And then they’re trying to change their self. You can’t think creatively in a negative vibrational frequency in a survival state of existence. The number one thing that you could do is work out. Physically elevate your vibration through working out. Dude, 200 burpees right now, if you’re in a bad mood and I guarantee you, you will not be in the same negative mood.

Once it’s done, it’s, you just won’t, you physically can’t. And once you’re not in that bad mood anymore, now your brain and your consciousness has opened up to where you could think creatively and you can [00:39:00] actually begin to solve your life’s problems from a higher state of elevated a consciousness. Yeah.

Scott DeLuzio: I’ve noticed just in myself, uh, days that I do some sort of physical exercise, some physical activity, whether it’s something as simple as going out for a walk or maybe, maybe lifting some weights at the gym or, you know, whatever it is, you know, that, that you’re doing. Um, and it could be something simple too.

You, like you said, you don’t need any, you know, gym membership or anything like that to do burpees. You, you can do pushups, you can do sit ups, you could do something physical. And I found that like the rest of the day, well, maybe I’m not, you know, a hundred percent, you know, maybe I’m still having a bad day or whatever, but.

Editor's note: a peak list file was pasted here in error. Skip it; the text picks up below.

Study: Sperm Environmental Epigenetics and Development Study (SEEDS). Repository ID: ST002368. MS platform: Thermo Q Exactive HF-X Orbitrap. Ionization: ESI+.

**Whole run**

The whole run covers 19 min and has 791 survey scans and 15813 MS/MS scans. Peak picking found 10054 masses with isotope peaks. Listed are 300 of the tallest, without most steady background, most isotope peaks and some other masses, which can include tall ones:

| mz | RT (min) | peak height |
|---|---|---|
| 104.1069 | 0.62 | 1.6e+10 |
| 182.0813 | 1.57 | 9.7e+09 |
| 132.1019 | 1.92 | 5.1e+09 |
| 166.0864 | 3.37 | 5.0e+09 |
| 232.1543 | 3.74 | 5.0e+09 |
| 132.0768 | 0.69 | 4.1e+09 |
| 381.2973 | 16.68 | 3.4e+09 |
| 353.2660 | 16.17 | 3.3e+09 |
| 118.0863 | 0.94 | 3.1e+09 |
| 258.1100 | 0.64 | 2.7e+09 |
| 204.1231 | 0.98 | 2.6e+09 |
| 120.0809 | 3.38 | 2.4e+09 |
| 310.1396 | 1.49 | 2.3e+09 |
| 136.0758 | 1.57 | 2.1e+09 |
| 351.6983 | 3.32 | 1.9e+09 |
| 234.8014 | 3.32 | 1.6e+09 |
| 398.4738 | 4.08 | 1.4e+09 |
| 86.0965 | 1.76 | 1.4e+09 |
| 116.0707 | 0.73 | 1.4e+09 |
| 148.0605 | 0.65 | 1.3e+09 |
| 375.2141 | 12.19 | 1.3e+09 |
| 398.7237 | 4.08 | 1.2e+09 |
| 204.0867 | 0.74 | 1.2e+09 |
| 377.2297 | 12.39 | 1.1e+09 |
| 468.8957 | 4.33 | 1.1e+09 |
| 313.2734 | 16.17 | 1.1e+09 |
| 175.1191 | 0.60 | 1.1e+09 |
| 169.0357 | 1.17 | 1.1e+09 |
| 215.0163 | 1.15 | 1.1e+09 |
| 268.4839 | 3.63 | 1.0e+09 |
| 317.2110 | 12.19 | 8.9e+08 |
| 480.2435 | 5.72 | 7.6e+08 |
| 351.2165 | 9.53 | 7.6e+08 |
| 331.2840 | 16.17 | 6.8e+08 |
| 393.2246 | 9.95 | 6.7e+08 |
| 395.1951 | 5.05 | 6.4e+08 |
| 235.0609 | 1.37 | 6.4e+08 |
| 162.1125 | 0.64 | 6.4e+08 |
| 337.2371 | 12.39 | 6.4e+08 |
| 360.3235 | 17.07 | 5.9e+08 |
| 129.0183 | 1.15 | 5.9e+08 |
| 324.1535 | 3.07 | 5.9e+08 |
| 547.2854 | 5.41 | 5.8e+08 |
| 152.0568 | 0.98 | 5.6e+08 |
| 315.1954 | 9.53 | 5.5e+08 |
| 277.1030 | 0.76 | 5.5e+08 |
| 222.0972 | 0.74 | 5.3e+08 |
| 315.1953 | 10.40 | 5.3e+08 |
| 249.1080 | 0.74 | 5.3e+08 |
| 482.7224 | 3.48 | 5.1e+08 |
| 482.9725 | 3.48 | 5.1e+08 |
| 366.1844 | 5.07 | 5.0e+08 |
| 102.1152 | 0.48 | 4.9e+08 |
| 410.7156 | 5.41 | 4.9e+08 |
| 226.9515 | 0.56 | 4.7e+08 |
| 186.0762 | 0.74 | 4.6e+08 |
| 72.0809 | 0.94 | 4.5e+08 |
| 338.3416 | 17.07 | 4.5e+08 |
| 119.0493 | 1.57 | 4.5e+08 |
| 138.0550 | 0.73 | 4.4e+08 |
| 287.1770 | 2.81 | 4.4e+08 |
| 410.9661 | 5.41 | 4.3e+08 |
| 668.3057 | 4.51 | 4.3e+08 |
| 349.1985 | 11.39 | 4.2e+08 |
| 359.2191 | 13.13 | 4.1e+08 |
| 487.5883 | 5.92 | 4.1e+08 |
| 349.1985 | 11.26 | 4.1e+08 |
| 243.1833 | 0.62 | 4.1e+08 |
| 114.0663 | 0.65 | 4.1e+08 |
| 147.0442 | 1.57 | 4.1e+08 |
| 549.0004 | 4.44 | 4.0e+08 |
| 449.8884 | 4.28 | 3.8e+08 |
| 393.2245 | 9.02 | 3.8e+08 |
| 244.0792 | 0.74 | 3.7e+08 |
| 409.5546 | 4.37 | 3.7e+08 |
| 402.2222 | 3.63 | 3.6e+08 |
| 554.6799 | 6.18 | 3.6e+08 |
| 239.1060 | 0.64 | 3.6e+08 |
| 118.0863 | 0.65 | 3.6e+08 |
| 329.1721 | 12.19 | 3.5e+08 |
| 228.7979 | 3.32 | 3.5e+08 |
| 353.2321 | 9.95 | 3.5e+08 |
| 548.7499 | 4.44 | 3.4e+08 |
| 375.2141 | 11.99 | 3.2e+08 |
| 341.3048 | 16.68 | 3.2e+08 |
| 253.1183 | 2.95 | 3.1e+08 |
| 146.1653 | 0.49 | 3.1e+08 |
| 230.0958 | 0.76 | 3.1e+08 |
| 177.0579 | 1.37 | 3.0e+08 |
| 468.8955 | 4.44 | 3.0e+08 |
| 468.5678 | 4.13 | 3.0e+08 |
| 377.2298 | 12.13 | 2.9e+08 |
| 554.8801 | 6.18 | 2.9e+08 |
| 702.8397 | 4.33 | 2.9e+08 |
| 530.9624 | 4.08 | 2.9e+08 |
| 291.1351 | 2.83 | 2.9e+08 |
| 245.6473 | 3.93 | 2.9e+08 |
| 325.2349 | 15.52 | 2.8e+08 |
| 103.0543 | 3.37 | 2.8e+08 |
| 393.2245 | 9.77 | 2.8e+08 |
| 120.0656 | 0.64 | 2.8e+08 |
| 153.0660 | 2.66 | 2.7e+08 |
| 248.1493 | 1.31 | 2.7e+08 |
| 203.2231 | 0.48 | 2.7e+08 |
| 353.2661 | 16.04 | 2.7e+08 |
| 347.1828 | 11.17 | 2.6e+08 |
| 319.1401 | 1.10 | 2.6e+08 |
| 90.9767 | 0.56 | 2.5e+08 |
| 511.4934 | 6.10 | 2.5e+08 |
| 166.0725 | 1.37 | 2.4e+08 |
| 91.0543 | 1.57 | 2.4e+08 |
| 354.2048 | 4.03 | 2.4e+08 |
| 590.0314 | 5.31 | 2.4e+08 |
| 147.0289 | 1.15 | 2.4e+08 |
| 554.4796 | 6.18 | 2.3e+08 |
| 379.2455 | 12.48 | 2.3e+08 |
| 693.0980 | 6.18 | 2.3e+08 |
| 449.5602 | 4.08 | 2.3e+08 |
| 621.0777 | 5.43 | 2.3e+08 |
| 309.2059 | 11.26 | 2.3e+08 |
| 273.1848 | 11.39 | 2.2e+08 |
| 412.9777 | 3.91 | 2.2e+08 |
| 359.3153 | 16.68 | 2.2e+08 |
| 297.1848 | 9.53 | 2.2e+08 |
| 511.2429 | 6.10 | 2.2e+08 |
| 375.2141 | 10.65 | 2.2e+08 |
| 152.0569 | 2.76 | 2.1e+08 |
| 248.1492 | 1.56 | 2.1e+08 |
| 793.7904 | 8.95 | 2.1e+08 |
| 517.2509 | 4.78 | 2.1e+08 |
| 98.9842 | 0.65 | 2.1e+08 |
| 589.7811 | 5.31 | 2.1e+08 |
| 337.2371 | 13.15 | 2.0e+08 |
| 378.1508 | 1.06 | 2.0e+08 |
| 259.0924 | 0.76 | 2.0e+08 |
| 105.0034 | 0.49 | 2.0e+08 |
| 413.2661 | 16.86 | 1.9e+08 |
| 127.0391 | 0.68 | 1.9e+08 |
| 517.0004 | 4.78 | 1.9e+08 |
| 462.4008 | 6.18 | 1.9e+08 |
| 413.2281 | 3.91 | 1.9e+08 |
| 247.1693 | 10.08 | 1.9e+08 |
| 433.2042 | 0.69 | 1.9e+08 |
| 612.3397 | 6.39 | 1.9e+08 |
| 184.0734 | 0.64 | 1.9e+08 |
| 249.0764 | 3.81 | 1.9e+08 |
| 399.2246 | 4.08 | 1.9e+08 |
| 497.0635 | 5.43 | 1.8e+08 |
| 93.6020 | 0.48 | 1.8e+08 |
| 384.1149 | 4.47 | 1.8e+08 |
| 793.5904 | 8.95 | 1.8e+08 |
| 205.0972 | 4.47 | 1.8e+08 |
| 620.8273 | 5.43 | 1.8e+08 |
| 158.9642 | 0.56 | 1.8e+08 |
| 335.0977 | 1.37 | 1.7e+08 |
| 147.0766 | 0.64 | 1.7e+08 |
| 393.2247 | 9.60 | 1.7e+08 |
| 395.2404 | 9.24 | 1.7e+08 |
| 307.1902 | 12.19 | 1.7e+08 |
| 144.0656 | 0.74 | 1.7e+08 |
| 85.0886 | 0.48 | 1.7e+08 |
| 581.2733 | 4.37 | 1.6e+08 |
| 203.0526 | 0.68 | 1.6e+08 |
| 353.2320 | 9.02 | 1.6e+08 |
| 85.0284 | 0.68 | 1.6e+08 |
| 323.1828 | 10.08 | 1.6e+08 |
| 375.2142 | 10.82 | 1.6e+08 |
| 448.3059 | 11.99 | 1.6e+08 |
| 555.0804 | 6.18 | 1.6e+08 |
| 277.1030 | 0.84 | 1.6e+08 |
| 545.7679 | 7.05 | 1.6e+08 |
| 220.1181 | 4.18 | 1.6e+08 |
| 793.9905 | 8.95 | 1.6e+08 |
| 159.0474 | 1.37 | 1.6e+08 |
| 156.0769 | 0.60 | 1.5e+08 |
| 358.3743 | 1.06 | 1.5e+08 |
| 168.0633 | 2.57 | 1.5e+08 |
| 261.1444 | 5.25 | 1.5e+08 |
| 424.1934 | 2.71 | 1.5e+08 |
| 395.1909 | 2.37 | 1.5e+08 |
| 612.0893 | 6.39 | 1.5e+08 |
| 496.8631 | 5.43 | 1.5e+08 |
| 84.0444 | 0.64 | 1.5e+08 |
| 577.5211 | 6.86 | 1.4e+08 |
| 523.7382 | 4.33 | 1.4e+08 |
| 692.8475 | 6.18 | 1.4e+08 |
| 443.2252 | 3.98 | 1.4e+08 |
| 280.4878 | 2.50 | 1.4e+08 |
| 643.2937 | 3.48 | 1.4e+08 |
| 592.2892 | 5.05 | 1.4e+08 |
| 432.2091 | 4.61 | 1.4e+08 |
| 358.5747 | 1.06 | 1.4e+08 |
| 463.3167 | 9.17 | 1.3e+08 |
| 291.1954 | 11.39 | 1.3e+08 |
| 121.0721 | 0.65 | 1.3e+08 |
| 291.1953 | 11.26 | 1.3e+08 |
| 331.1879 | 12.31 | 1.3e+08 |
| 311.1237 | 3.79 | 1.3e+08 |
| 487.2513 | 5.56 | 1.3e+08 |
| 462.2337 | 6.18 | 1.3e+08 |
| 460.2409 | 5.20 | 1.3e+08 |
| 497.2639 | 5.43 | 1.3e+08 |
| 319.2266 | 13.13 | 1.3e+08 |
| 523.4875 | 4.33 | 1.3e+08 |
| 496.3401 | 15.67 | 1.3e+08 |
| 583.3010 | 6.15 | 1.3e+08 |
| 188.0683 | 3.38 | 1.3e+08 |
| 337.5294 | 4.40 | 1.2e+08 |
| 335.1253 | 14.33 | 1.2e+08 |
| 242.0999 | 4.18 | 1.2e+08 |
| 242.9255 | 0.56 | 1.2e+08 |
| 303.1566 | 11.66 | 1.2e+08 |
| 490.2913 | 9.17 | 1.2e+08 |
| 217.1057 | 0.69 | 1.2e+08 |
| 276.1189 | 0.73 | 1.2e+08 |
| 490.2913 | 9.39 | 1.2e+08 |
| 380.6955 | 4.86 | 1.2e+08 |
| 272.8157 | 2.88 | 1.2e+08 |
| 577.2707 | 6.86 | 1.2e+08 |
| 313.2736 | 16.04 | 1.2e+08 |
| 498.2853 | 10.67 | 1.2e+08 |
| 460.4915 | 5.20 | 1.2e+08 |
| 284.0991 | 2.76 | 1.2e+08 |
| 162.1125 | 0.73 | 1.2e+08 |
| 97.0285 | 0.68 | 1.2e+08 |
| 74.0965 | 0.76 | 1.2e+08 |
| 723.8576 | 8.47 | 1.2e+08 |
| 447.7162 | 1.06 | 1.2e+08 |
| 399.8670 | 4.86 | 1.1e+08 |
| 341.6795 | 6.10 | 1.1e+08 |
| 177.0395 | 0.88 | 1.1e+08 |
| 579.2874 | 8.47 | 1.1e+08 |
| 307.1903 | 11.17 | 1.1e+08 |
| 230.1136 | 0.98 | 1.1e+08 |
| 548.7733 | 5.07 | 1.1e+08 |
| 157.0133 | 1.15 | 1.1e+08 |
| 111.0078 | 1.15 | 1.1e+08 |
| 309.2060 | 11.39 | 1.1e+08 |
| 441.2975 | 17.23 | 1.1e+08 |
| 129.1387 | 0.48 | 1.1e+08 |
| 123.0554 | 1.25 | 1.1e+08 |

It’s nowhere near the days that I don’t do anything and I’m just kind of sitting around. I’m on the couch. I’m not doing anything physical. Those days are like the lowest of the low on the days. And so it’s like that [00:40:00] helps it like, like you said, it starts to lift that rocket up off the ground and it starts to move you in the right direction.

And then, you know, you’re, you’re thinking a little bit more clearly, you have a little bit more energy and you can start to affect some sort of change in your life. Um, but without that. You’re, you’re stuck. You’re grounded. It’s like, you know, a rocket ship sitting on the launch pad with, you know, no fuel to lift it up off the ground.

You gotta fuel the body with something, right? You have to do something to get there.

Joe Malone: You know, I forget who said it. I think it was like Einstein or Franklin. But, uh, you know, the consciousness that created the problem cannot be the same level of consciousness that solves the problem. You need to elevate your level of consciousness, and it starts first and foremost always with the self.